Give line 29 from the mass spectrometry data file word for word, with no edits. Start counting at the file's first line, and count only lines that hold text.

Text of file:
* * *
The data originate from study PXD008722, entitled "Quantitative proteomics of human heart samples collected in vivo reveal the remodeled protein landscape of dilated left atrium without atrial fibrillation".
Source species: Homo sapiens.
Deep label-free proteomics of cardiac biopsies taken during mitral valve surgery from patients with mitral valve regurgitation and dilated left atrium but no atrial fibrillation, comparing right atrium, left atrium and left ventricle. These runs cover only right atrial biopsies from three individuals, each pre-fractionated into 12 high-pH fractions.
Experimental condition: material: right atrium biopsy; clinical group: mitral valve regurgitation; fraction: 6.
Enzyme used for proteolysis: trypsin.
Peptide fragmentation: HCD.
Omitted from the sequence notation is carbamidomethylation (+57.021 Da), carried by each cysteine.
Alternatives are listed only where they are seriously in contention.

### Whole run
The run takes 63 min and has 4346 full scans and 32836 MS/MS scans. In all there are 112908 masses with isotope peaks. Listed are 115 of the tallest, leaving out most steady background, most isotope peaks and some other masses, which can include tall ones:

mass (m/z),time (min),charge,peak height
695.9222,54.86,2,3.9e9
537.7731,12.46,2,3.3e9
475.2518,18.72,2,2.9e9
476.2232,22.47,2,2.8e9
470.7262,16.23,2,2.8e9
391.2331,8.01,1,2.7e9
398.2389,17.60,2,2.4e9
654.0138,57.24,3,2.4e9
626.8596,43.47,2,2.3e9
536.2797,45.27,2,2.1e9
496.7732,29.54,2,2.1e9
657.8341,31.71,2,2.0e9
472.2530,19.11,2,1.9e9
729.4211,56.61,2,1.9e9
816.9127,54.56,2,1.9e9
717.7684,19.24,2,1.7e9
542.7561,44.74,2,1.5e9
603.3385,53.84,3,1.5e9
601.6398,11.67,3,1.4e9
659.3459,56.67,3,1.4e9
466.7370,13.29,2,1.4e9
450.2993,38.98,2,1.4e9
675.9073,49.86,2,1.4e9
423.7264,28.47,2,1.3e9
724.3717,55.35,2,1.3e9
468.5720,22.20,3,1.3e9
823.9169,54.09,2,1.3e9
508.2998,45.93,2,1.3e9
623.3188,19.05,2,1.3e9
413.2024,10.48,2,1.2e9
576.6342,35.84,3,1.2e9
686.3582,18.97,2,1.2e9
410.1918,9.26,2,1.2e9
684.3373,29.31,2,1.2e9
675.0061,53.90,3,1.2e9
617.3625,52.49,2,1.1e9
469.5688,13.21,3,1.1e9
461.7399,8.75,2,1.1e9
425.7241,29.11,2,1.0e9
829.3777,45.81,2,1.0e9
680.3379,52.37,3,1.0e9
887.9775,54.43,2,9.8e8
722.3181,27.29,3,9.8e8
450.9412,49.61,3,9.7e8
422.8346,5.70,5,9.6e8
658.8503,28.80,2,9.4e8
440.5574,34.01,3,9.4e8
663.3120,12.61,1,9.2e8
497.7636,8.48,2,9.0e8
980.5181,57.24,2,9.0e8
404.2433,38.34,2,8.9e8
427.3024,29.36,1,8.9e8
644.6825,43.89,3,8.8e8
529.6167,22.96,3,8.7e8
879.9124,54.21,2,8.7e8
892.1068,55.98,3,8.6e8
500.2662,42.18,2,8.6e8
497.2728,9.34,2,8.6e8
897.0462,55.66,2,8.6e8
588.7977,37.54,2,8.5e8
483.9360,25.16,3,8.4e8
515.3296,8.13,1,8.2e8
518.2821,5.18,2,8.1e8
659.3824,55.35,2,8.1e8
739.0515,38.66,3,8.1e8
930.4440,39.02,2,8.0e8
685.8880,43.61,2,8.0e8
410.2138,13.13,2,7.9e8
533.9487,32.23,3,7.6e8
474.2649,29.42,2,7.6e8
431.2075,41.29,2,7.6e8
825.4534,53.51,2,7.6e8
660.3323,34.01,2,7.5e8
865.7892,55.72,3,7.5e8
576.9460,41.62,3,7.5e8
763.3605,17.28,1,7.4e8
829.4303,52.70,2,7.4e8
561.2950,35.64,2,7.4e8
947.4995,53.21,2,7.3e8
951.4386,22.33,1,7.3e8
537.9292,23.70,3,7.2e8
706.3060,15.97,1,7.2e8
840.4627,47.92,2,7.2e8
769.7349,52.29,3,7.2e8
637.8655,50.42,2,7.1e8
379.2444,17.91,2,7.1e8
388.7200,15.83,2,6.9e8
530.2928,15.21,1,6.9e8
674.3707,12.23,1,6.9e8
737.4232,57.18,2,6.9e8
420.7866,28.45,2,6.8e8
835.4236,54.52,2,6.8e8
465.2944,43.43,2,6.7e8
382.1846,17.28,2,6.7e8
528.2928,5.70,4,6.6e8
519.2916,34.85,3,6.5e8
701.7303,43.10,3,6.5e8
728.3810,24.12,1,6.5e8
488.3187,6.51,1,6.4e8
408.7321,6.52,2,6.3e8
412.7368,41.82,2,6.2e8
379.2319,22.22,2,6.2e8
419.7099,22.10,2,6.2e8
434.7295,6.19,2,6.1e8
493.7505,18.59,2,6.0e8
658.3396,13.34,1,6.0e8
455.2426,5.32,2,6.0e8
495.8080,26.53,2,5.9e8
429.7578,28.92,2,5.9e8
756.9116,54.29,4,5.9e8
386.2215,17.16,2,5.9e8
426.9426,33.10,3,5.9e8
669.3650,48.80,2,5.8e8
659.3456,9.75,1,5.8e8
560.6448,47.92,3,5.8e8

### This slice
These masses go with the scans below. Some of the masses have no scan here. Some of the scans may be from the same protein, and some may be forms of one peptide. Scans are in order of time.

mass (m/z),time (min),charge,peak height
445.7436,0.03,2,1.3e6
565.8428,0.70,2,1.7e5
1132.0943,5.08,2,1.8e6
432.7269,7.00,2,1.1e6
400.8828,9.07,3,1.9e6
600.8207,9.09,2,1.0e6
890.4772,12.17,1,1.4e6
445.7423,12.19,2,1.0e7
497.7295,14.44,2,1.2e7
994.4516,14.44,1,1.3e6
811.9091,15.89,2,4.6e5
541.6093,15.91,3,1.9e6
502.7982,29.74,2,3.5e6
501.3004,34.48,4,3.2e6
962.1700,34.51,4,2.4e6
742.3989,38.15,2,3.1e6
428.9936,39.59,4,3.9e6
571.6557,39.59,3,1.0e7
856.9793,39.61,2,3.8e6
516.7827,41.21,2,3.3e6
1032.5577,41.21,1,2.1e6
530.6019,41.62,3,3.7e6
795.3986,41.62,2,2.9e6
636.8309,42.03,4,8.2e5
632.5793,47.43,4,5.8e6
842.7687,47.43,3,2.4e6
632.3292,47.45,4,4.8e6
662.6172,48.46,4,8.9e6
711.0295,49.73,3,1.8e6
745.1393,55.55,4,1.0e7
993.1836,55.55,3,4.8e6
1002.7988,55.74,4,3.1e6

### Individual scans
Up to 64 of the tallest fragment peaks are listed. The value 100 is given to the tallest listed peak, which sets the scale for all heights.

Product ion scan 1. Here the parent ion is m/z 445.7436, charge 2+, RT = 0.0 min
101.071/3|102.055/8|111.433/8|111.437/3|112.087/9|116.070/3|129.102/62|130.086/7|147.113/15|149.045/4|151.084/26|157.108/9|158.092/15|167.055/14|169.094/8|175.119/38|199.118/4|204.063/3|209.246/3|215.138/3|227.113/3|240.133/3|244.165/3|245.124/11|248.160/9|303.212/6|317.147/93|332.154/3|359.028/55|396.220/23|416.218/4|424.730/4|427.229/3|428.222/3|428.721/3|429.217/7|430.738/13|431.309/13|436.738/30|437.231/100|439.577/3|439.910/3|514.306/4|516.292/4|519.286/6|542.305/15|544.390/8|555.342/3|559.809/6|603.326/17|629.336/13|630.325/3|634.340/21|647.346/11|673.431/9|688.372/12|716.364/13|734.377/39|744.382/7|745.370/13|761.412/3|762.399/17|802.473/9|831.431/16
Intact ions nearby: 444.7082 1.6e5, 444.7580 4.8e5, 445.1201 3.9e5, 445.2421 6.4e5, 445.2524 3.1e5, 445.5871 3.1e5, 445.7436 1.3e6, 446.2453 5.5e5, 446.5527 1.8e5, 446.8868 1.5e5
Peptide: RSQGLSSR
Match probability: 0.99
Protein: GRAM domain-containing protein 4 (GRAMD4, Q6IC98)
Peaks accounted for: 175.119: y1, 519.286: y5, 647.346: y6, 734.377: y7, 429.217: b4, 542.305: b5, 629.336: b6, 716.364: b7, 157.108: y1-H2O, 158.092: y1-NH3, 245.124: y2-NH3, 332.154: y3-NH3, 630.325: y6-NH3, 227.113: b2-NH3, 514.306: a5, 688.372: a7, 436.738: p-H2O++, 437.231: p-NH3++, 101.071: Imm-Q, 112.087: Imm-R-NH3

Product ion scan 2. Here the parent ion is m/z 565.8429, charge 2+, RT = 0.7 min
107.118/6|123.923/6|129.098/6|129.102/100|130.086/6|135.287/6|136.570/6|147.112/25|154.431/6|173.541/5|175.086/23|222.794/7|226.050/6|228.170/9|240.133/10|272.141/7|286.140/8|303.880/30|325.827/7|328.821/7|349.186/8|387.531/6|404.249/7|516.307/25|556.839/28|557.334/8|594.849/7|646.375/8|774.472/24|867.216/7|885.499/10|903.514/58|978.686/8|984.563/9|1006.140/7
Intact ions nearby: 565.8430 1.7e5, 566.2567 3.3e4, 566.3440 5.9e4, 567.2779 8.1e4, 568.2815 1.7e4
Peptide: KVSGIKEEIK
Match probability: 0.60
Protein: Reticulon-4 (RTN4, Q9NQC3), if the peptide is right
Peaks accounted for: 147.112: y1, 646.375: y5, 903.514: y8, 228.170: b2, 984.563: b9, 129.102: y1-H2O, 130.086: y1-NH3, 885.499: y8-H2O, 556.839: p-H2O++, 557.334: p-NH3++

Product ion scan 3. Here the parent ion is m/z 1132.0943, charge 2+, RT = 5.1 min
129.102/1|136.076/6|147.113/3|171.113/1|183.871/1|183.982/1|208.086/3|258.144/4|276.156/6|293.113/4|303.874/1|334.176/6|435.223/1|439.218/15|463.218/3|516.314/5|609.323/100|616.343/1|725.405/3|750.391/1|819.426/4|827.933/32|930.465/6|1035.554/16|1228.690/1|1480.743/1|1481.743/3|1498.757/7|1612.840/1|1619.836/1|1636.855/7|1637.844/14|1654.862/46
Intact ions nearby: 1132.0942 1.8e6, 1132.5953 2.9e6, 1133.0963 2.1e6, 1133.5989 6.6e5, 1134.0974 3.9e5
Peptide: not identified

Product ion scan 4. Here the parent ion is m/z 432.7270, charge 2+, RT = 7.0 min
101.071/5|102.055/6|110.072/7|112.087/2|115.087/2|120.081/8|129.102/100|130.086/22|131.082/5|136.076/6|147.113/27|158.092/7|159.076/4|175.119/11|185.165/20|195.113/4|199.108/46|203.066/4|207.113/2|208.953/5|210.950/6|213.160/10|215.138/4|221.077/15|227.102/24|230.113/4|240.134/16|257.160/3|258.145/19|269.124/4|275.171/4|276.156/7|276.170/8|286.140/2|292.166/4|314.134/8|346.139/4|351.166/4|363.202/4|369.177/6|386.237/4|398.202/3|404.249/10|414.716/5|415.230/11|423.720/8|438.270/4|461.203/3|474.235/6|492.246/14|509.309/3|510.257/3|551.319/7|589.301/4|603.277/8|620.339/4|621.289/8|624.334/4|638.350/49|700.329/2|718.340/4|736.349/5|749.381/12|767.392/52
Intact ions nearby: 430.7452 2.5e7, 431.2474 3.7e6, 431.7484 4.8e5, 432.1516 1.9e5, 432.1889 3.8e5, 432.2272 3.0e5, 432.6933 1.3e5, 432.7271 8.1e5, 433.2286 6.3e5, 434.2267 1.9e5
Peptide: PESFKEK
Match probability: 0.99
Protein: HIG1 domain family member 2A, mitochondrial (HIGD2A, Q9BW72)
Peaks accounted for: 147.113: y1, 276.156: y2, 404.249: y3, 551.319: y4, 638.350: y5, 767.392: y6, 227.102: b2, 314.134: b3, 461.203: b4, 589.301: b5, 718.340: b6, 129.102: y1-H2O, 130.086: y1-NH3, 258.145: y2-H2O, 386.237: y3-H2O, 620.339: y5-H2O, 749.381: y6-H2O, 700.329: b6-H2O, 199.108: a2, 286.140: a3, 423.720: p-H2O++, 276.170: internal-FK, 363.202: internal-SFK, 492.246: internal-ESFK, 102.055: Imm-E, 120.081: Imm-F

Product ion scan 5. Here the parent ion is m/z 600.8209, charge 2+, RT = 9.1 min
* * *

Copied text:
603.3385,53.84,3,1.5e9